[For an opposing take on the SWLRT tunnel, see Alex’s post here.]
The City of Minneapolis learned about the proposed shallow tunnel option for the Southwest Light Rail project earlier this spring. Today, the Metropolitan Council was scheduled to go forward with a vote to approve the shallow tunnel option as the solution to the freight rail issue–had it not been for Governor Dayton stepping in on Tuesday to request a three month delay to study the options.
The “cut and cover” plan, also known as the shallow tunnel, will bury two lines of light rail in the Kenilworth Corridor. It will emerge from the tunnel for about 1000 feet to cross the channel between Cedar Lake and Lake of the Isles, this portion of the route (which is very narrow already) will have all modes at grade. Many of the engineering details (including the location of the bike trail across the channel) remain unknown. Of the five reasons given by the Metropolitan Council for selecting the shallow tunnel option, three of the reasons are something like, “the shallow tunnel will disturb the neighborhood less than all three lines at grade.” The only problem with that reasoning is that the neighborhood would probably disagree (10 foot high crash walls, possible non-stop horn signaling, and essentially 1/6th of the entire trail would have all three modes at grade). The other reason is that it costs $40 million less than relocating freight through St. Louis Park.
The cost of the shallow tunnel has dramatically increased the price tag of this project. Already, the project cost-effectiveness has a rating of “medium-low” by the FTA New Starts program, and that was when the cost estimate was still $1.25 billion. The current project estimate is now $1.56 billion. If the Kenilworth Corridor alignment was chosen primarily for cost savings, that reason has now evaporated.
Minneapolis has been prepared to sacrifice one of the most popular natural recreation areas in the city (over 1 million users per year) in exchange for light rail, having been just barely sold on the alignment by the county for its cost-effectiveness. “Those who say that we’re being inflexible forget that we went with someone else’s alignment” said Rybak. Now that the story has changed, it is an even more bitter pill to swallow. Especially because the shallow tunnel option also eliminates the 21st station. The benefits of this project for Minneapolis keep shrinking, while the costs, both in money and green space, keep climbing. Even with light rail buried in the corridor, it will never return to the beautiful wooded area that it is today. The “cut and cover” tunnels can only support grass and vegetation, but not trees. So for all that money, there won’t even be trees…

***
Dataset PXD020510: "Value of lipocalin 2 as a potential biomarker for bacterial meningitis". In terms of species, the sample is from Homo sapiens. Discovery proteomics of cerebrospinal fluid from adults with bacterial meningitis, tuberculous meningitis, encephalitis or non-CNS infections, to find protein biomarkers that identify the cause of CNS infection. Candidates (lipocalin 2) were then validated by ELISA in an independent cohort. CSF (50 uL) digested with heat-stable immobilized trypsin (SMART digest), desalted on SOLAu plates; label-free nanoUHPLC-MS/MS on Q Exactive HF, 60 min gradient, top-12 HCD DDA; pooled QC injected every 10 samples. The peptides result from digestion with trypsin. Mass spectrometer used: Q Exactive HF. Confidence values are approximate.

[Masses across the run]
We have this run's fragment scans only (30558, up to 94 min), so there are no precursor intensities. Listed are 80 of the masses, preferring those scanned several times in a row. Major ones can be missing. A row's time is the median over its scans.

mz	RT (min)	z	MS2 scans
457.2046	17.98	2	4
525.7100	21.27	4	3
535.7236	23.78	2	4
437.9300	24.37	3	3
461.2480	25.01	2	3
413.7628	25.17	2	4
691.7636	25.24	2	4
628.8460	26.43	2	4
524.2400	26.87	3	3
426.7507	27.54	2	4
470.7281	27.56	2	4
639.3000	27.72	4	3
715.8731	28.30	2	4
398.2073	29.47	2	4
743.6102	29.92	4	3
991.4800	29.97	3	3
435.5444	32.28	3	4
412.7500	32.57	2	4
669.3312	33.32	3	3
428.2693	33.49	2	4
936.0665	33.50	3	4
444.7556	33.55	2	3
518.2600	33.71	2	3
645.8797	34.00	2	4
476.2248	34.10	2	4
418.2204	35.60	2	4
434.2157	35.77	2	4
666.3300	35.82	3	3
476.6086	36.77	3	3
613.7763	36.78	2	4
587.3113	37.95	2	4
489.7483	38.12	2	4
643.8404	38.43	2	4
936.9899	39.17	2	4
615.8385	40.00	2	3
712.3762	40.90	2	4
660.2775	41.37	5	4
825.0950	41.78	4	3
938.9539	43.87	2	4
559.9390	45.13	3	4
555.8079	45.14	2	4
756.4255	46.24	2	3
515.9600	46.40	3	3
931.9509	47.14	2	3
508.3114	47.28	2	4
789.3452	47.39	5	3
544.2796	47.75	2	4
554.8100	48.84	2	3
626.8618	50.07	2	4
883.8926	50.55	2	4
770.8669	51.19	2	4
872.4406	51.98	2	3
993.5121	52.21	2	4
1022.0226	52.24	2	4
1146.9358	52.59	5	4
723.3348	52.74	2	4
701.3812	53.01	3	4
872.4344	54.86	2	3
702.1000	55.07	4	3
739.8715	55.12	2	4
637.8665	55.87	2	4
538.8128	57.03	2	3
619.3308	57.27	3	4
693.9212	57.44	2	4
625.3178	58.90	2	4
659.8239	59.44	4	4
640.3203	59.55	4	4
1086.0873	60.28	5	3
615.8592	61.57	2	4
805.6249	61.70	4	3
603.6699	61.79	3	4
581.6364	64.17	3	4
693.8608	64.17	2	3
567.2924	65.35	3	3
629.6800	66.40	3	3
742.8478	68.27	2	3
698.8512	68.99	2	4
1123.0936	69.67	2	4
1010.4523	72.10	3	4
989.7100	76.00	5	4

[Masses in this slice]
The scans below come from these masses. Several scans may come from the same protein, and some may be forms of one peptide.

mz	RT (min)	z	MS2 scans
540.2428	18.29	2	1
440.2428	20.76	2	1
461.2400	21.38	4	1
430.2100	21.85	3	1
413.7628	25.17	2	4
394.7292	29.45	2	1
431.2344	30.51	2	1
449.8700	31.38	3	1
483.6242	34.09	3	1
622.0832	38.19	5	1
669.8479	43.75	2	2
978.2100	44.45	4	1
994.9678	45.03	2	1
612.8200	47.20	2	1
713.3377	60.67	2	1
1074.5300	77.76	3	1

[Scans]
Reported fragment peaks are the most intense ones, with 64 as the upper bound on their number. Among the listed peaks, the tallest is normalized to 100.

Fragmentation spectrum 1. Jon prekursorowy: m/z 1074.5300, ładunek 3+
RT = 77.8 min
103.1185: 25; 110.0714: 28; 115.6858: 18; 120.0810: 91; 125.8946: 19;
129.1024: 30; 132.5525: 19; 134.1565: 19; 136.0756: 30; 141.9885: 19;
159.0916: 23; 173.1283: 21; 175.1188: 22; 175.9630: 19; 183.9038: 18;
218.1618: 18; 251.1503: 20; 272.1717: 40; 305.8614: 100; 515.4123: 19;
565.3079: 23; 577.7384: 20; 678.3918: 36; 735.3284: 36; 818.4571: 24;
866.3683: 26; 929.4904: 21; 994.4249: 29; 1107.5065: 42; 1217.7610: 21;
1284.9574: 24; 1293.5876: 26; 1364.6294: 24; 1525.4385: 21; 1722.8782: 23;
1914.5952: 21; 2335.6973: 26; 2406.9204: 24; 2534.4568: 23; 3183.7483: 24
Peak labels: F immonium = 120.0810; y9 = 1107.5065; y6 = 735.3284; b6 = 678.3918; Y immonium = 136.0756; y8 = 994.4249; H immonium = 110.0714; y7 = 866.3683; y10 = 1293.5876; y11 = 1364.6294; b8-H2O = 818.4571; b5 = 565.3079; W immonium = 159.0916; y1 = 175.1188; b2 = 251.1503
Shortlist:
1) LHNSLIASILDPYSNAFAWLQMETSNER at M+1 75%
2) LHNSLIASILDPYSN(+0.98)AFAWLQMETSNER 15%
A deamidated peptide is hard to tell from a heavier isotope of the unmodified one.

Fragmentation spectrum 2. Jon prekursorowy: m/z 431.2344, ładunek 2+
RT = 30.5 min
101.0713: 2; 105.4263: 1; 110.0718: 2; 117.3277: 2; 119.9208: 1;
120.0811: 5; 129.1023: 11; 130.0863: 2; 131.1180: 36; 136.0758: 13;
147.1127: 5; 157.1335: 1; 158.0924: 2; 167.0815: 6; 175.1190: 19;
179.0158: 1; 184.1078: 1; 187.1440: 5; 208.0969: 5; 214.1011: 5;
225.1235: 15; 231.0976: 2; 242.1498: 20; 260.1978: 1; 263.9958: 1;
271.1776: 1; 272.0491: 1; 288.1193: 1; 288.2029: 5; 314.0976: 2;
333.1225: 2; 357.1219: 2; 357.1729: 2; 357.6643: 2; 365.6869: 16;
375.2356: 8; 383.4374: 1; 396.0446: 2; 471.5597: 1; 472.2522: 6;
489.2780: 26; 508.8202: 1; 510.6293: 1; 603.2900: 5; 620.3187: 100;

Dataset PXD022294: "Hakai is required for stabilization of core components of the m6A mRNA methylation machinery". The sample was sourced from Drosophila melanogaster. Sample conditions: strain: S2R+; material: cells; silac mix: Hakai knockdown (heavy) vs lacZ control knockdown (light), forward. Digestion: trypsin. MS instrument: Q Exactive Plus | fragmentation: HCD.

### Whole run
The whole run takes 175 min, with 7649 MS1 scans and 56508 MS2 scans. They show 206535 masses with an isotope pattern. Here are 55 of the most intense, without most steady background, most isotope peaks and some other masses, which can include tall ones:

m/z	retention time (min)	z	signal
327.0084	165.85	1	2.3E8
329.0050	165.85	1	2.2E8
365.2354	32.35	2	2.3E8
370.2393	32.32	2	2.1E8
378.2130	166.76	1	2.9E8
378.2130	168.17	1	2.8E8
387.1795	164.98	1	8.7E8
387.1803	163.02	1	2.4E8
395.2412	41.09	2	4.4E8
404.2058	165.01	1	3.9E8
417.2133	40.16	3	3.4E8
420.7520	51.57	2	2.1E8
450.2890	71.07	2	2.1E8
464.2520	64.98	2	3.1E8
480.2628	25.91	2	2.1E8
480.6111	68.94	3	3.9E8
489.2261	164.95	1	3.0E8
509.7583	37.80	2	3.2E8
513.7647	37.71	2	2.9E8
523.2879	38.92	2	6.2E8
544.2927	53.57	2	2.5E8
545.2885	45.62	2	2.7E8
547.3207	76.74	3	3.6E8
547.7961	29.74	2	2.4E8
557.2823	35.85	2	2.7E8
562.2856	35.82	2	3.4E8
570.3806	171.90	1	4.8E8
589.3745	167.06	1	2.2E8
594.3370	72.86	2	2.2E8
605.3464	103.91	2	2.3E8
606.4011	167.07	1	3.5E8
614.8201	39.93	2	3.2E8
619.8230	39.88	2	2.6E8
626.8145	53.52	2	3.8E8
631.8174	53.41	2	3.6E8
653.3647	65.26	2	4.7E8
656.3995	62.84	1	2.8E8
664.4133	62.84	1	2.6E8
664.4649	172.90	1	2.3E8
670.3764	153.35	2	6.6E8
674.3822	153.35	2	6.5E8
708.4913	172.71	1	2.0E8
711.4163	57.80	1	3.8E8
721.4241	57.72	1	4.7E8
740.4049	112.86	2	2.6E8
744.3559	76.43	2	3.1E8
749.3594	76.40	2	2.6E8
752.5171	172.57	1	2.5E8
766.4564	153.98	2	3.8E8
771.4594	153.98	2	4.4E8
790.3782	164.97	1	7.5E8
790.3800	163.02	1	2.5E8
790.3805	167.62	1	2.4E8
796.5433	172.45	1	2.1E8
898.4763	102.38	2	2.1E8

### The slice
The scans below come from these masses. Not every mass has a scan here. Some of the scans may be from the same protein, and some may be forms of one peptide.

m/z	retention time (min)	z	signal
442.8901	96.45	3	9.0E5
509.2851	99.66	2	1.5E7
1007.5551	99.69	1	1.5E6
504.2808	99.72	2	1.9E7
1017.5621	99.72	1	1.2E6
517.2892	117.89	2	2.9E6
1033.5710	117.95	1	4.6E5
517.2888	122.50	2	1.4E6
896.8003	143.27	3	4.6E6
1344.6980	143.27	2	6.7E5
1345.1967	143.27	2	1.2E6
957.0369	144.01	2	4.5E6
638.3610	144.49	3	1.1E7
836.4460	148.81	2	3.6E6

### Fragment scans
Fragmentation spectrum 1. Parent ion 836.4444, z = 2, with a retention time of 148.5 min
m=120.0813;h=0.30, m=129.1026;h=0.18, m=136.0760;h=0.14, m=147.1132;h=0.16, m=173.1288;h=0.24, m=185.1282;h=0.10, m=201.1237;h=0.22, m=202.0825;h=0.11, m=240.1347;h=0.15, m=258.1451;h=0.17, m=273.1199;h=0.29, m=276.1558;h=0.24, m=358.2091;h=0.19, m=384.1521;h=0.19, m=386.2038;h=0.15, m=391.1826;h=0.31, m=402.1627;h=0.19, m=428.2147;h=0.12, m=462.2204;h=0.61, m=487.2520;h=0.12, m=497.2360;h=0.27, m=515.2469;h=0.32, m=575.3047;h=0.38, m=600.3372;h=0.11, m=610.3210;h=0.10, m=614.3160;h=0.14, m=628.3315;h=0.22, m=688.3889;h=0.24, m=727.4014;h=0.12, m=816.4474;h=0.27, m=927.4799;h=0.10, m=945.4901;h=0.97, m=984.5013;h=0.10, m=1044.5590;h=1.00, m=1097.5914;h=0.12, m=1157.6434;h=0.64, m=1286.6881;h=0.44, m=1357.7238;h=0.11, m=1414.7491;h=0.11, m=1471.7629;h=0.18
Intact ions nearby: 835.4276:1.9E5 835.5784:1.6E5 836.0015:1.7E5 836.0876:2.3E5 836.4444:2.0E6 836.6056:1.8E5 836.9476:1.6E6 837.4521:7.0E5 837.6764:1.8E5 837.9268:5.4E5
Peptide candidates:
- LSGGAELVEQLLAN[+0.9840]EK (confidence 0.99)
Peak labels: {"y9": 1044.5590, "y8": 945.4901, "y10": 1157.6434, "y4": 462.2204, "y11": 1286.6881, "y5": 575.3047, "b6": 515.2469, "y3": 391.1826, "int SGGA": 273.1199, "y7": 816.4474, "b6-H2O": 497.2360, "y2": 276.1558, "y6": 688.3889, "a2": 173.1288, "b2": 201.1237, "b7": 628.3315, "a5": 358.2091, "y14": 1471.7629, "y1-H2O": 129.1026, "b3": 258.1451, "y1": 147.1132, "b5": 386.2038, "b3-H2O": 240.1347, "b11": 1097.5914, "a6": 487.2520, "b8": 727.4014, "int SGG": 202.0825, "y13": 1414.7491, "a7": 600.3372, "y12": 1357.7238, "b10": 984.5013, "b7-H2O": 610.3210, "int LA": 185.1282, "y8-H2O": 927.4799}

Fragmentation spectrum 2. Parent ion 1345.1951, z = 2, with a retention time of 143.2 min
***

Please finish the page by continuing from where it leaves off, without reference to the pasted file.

Mayor Rybak’s requests for further study of the freight options as well as study of the serious environmental concerns of the shallow tunnel have been repeatedly ignored. The Metropolitan Council was completely prepared to advance the shallow tunnel option, despite Mayor Rybak’s lone “No” vote. Whether or not relocation of freight is a good idea, or whether St. Louis Park made an agreement 20 years ago to accept the relocated freight is a debate that can go on and on. But relocating the freight line was one of the terms under which Minneapolis made the difficult decision to support the Kenilworth Corridor alignment. To consent to this project, is to consent to a flawed process. It is a process that has disregarded the most basic requests of Minneapolis. To consent would set a dangerous precedent for the city’s relationship with the region.
If the project is at an impasse because of the freight issue, forcing a bad plan on Minneapolis is not the way to move forward. (it is always good to remember that the Metropolitan Council does not actually need consent from Minneapolis to go forward; it would be unprecedented, but not illegal).
Not only does this impasse present a chance for Minneapolis to undo the missed opportunity of the Uptown alignment, it gives Minneapolis the chance to save a treasured part of the soul of this city.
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